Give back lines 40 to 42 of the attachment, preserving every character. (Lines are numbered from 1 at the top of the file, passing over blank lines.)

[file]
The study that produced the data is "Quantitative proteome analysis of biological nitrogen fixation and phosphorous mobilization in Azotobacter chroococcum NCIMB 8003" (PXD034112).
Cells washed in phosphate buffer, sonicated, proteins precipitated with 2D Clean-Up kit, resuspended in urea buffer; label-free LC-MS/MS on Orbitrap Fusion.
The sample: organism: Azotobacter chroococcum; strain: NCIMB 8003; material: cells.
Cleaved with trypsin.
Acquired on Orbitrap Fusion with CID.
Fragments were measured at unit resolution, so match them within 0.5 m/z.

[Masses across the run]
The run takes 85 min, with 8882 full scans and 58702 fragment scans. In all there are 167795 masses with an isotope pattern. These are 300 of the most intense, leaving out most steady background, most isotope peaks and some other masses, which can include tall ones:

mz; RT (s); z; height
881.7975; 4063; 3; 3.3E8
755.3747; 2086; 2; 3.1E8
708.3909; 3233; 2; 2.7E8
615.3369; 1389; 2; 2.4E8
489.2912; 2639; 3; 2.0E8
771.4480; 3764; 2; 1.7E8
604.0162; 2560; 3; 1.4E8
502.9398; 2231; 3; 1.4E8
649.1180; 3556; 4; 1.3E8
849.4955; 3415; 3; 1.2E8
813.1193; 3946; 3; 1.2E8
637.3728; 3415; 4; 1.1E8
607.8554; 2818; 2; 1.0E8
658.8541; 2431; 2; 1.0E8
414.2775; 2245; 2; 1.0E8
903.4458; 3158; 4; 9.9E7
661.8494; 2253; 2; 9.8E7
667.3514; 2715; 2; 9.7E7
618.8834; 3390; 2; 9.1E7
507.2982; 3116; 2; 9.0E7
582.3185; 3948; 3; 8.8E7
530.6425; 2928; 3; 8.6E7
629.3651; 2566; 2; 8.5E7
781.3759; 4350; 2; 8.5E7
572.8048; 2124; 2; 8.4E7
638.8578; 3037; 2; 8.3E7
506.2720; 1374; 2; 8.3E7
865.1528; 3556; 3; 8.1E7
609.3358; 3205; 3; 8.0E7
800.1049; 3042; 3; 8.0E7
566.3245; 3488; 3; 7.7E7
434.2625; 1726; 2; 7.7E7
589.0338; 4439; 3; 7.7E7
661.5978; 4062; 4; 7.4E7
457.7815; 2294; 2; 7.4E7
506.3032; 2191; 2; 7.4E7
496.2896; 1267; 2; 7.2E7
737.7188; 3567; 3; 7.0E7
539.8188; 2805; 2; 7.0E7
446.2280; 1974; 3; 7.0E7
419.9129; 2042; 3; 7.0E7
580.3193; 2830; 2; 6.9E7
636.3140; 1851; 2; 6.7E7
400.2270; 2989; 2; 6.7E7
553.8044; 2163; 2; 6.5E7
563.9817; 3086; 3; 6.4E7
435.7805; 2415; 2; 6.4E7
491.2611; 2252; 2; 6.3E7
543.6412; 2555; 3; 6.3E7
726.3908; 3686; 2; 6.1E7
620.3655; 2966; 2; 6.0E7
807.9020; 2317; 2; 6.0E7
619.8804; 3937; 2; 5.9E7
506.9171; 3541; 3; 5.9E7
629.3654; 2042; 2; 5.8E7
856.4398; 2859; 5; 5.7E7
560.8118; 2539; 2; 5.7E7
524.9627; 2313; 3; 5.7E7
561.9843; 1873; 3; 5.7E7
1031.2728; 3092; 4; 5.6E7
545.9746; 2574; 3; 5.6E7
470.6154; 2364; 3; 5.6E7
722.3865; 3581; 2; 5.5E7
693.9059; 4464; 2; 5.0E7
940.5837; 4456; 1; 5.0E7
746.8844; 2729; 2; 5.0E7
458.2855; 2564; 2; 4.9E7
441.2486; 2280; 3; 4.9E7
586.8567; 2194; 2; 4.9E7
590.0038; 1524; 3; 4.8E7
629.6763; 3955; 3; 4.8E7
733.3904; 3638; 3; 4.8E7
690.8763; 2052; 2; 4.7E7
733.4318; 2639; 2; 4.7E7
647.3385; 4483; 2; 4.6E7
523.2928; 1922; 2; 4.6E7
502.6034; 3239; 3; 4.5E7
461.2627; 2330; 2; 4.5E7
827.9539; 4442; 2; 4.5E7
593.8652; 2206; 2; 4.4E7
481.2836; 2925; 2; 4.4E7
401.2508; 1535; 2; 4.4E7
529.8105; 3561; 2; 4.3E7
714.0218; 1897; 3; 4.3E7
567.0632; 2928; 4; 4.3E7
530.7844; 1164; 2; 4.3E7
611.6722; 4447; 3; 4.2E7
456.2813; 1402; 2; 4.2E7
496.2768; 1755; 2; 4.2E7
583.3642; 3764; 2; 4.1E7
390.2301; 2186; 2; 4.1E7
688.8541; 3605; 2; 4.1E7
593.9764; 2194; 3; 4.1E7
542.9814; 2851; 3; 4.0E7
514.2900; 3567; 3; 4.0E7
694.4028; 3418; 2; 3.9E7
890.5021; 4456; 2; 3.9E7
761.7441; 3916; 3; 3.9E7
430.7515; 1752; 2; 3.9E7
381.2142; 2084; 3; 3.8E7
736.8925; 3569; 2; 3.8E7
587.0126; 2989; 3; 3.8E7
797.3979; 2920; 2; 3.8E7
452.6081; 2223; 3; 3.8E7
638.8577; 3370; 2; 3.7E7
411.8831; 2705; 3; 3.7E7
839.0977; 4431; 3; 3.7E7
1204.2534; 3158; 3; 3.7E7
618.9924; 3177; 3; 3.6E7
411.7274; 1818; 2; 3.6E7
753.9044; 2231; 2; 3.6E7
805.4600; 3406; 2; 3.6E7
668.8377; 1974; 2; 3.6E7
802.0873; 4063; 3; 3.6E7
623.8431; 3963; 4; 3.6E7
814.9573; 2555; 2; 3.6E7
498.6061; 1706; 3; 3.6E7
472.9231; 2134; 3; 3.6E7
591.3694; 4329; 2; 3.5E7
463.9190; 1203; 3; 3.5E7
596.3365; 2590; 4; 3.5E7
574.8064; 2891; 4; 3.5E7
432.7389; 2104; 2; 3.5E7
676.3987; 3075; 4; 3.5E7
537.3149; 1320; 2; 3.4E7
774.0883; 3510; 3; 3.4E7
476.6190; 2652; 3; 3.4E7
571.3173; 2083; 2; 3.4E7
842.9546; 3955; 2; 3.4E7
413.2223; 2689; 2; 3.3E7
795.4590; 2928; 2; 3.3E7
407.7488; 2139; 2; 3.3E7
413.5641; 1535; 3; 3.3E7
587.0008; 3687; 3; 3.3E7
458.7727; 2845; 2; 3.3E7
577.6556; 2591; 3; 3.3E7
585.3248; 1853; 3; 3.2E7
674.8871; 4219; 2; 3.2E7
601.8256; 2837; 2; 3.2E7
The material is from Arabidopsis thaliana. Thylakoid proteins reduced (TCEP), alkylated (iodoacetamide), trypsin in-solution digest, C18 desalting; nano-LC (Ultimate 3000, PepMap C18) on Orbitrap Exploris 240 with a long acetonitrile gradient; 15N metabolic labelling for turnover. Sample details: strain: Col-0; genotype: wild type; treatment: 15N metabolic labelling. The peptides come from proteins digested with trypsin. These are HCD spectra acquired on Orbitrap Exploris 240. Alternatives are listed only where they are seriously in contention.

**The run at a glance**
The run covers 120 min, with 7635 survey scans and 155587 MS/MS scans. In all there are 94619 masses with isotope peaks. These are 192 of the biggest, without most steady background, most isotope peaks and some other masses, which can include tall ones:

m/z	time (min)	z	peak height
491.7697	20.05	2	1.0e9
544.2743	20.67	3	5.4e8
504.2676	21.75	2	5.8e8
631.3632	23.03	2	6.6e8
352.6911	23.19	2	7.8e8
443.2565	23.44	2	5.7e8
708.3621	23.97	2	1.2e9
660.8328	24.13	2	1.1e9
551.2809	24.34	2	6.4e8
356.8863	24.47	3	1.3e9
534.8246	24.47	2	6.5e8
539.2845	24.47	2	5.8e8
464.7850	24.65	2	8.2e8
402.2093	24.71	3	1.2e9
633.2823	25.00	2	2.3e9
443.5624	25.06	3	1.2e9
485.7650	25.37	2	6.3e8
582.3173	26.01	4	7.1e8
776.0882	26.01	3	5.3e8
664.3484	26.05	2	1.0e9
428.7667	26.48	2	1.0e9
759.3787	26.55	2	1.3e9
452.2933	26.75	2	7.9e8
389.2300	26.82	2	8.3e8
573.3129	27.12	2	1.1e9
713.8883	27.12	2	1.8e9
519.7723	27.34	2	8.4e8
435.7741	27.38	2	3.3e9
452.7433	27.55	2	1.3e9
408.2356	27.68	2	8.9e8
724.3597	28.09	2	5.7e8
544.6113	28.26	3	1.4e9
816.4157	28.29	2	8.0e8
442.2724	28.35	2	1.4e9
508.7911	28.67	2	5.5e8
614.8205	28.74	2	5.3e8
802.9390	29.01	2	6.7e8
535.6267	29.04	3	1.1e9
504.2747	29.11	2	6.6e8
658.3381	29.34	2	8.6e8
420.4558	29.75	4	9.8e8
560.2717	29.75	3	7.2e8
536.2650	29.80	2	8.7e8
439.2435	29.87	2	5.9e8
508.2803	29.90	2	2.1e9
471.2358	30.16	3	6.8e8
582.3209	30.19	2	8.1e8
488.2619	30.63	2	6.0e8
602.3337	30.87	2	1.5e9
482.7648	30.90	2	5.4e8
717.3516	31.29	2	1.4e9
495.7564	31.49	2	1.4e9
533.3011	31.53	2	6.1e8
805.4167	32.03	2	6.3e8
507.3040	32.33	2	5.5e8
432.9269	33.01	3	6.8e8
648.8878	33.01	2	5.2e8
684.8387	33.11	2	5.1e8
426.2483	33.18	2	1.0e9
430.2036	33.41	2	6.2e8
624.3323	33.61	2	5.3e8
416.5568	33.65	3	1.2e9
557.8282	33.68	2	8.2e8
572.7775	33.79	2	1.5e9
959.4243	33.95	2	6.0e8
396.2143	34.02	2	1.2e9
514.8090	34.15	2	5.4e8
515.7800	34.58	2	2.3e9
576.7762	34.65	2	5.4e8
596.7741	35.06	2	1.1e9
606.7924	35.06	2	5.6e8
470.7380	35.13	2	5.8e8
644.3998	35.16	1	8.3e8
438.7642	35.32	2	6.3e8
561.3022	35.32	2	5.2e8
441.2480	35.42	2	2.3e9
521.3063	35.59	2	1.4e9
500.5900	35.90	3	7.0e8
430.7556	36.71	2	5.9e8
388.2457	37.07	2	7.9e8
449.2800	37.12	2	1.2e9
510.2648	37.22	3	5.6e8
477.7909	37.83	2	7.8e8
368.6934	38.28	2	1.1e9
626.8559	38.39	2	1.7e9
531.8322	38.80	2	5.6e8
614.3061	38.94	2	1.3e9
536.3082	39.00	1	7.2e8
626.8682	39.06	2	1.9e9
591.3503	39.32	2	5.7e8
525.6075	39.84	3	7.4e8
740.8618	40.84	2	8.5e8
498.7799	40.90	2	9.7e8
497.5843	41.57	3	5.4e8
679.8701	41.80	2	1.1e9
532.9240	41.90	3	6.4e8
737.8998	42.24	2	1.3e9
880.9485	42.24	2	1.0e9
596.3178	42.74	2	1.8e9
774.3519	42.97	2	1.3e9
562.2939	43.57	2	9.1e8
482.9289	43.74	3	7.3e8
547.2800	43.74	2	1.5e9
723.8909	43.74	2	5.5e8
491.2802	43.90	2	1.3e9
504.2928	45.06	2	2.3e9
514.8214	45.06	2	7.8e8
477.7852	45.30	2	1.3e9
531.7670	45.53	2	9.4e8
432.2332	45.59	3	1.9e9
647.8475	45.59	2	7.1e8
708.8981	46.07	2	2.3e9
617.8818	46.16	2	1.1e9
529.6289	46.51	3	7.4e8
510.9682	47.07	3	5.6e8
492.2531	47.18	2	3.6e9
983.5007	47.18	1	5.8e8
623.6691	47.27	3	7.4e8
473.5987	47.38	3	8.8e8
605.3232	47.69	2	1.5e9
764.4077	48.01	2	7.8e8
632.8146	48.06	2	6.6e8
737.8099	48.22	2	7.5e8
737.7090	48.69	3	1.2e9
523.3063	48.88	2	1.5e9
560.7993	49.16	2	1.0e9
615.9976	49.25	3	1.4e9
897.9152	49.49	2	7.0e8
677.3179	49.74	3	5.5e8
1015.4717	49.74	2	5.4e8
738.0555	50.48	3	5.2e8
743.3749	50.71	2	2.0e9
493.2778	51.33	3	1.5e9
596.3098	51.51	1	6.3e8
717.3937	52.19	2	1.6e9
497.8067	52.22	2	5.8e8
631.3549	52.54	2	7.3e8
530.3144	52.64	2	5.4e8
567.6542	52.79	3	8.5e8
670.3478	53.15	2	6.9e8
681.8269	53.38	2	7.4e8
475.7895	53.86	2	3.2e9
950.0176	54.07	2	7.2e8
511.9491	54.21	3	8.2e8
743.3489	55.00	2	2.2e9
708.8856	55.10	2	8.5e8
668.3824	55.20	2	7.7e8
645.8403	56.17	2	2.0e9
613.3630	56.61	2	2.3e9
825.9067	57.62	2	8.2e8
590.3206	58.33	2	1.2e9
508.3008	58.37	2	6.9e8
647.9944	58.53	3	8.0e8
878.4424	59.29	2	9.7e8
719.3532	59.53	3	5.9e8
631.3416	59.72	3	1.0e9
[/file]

566.3245; 3488; 3; 7.7E7
434.2625; 1726; 2; 7.7E7
589.0338; 4439; 3; 7.7E7